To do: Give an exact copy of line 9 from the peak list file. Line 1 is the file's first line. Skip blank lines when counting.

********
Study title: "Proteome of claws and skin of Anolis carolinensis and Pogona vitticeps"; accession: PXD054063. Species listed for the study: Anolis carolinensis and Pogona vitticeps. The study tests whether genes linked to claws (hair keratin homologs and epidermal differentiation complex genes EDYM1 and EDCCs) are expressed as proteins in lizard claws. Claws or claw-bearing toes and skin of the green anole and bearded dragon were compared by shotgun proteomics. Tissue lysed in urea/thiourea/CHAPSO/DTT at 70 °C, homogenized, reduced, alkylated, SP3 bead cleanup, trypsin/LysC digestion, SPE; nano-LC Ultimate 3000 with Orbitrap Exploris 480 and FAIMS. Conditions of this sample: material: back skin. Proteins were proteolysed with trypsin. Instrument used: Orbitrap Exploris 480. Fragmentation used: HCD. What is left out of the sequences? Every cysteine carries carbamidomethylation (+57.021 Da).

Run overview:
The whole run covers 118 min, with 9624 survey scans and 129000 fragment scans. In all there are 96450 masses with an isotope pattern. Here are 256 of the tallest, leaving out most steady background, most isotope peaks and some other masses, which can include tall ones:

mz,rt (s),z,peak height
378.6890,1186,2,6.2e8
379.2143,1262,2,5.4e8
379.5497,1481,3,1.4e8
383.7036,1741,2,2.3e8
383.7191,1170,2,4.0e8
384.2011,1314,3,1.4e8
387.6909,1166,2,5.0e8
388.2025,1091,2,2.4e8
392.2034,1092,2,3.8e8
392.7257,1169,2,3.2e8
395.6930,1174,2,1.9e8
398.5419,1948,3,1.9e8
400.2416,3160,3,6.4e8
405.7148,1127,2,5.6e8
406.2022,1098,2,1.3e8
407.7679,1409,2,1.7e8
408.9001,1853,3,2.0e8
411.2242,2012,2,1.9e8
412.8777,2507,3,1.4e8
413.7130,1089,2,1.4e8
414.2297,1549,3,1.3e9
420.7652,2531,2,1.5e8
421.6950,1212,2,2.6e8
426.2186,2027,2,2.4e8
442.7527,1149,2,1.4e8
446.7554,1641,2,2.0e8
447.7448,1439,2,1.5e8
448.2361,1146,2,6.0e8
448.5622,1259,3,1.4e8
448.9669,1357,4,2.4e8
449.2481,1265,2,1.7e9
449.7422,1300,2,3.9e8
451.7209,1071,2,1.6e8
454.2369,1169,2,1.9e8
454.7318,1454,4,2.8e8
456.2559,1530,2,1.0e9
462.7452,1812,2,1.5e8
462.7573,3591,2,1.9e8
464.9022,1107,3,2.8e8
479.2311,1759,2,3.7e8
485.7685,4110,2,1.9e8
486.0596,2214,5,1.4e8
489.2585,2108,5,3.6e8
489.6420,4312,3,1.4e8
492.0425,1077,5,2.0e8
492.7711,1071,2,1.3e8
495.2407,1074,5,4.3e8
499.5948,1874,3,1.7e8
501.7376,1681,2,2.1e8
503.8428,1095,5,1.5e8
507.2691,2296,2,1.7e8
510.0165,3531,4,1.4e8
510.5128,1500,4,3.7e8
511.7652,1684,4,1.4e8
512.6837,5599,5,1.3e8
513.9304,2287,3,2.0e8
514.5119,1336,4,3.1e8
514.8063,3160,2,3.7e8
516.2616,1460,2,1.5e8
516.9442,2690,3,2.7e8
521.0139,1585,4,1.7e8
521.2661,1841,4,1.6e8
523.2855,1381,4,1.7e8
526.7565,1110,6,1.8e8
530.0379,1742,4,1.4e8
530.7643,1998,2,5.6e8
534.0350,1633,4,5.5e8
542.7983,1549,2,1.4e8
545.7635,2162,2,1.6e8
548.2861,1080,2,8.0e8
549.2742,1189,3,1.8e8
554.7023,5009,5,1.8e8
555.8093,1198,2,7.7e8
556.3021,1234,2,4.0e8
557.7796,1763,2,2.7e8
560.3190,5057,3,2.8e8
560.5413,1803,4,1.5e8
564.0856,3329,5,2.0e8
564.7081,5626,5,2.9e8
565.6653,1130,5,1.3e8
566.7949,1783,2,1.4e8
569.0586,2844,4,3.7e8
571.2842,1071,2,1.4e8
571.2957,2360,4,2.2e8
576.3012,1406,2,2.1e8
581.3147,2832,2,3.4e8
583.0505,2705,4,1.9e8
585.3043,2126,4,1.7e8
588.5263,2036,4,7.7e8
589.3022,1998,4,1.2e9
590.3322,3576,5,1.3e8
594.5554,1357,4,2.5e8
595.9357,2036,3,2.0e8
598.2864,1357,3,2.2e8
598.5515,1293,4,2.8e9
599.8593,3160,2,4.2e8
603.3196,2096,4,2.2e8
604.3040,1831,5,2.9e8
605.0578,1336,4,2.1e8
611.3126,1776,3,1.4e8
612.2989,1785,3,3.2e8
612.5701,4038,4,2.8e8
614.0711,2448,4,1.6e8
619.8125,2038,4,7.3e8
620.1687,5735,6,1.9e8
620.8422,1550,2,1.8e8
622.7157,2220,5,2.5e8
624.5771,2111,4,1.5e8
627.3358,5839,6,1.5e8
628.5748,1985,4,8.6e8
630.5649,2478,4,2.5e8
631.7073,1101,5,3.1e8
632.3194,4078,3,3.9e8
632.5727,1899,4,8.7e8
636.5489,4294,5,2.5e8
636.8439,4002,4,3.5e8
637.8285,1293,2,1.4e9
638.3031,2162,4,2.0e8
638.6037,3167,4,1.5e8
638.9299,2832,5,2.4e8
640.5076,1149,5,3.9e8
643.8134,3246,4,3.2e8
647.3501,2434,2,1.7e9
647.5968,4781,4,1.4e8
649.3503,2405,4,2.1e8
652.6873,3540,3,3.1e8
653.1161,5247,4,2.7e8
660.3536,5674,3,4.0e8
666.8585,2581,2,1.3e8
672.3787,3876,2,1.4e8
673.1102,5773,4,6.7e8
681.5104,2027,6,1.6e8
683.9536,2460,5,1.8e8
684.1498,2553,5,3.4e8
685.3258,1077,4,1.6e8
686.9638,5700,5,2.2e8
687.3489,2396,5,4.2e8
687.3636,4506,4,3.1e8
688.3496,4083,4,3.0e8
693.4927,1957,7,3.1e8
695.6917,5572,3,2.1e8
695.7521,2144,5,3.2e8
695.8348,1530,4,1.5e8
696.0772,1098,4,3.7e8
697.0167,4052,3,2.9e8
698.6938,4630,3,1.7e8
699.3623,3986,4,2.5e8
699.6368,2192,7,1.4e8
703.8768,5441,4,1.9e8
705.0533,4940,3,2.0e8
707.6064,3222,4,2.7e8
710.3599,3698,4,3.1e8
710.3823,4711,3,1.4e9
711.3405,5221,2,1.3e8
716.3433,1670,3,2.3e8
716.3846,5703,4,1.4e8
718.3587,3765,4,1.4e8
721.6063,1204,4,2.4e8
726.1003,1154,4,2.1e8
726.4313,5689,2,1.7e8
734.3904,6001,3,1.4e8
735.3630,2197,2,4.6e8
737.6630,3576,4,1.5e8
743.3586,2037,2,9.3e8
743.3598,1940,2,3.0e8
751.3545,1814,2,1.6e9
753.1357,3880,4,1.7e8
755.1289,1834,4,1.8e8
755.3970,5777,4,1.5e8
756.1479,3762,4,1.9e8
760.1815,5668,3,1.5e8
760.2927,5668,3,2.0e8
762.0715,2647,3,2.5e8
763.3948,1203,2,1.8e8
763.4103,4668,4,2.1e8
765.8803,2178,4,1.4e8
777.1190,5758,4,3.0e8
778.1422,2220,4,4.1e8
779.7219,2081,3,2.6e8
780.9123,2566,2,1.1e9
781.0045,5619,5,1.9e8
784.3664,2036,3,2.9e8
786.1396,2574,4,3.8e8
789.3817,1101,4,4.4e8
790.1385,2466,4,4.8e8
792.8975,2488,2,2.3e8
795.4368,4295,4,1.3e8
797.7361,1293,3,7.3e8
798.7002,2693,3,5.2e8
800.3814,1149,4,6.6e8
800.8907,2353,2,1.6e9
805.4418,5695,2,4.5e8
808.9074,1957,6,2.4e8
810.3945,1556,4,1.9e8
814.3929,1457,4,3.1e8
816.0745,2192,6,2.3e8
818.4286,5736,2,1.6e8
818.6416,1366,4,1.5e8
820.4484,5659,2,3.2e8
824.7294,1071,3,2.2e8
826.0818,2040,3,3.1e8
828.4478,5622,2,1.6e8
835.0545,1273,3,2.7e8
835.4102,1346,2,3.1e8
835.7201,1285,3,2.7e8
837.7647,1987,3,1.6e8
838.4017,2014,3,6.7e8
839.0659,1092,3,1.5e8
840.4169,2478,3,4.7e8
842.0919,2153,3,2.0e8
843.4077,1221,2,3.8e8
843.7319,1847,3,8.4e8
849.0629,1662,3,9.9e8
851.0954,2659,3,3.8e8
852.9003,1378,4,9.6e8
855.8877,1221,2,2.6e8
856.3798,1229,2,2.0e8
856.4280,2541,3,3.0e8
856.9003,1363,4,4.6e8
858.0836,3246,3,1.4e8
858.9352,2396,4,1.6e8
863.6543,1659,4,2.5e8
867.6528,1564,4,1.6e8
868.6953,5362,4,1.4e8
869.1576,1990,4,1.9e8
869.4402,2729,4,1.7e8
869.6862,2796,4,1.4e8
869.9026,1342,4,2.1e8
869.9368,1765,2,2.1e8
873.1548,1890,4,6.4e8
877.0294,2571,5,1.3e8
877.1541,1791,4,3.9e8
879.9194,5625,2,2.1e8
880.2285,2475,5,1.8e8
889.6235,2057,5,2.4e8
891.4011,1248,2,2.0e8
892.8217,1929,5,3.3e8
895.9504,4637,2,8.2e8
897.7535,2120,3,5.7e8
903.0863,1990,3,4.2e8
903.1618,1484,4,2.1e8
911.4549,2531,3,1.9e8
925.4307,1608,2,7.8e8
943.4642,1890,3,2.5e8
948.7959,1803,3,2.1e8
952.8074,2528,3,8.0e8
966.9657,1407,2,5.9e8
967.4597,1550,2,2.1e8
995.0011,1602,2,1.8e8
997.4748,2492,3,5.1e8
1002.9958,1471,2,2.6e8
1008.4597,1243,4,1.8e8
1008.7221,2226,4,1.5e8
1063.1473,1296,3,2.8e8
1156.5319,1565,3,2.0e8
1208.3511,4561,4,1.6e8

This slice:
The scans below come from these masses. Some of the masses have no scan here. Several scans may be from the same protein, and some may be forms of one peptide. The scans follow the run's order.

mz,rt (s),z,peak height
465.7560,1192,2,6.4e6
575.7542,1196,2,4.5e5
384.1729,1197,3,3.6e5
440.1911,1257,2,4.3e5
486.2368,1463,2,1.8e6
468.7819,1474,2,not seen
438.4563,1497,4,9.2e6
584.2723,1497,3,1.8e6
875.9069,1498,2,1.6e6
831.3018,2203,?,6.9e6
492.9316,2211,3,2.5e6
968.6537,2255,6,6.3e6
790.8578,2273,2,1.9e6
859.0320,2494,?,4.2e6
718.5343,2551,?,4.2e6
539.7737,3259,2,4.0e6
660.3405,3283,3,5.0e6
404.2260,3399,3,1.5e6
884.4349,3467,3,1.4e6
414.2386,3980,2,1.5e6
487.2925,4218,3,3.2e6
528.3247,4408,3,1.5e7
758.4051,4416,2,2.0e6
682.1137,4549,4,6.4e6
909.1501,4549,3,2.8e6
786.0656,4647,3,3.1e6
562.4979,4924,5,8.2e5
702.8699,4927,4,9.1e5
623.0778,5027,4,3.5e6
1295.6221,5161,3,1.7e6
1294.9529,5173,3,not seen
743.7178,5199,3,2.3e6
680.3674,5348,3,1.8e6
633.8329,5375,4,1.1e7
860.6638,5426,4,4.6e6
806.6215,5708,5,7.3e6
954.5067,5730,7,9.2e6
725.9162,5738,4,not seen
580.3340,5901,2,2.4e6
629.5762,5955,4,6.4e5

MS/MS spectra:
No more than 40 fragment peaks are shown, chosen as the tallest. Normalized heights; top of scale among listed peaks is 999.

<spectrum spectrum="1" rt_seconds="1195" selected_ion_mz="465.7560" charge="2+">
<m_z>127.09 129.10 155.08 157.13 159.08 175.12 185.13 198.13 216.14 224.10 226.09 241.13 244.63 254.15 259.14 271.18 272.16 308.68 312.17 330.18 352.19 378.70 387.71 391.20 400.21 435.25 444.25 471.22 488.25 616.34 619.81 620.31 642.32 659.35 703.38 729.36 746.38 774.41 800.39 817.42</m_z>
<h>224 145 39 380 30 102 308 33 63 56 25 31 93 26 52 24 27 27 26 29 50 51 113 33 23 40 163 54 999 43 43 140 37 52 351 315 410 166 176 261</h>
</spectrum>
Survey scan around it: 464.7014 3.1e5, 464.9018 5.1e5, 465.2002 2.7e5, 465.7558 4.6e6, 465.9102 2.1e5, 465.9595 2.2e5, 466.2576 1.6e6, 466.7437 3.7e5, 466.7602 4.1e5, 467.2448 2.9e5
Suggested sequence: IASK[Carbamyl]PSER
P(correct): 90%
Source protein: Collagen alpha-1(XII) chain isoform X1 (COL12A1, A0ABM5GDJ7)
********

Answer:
383.7191,1170,2,4.0e8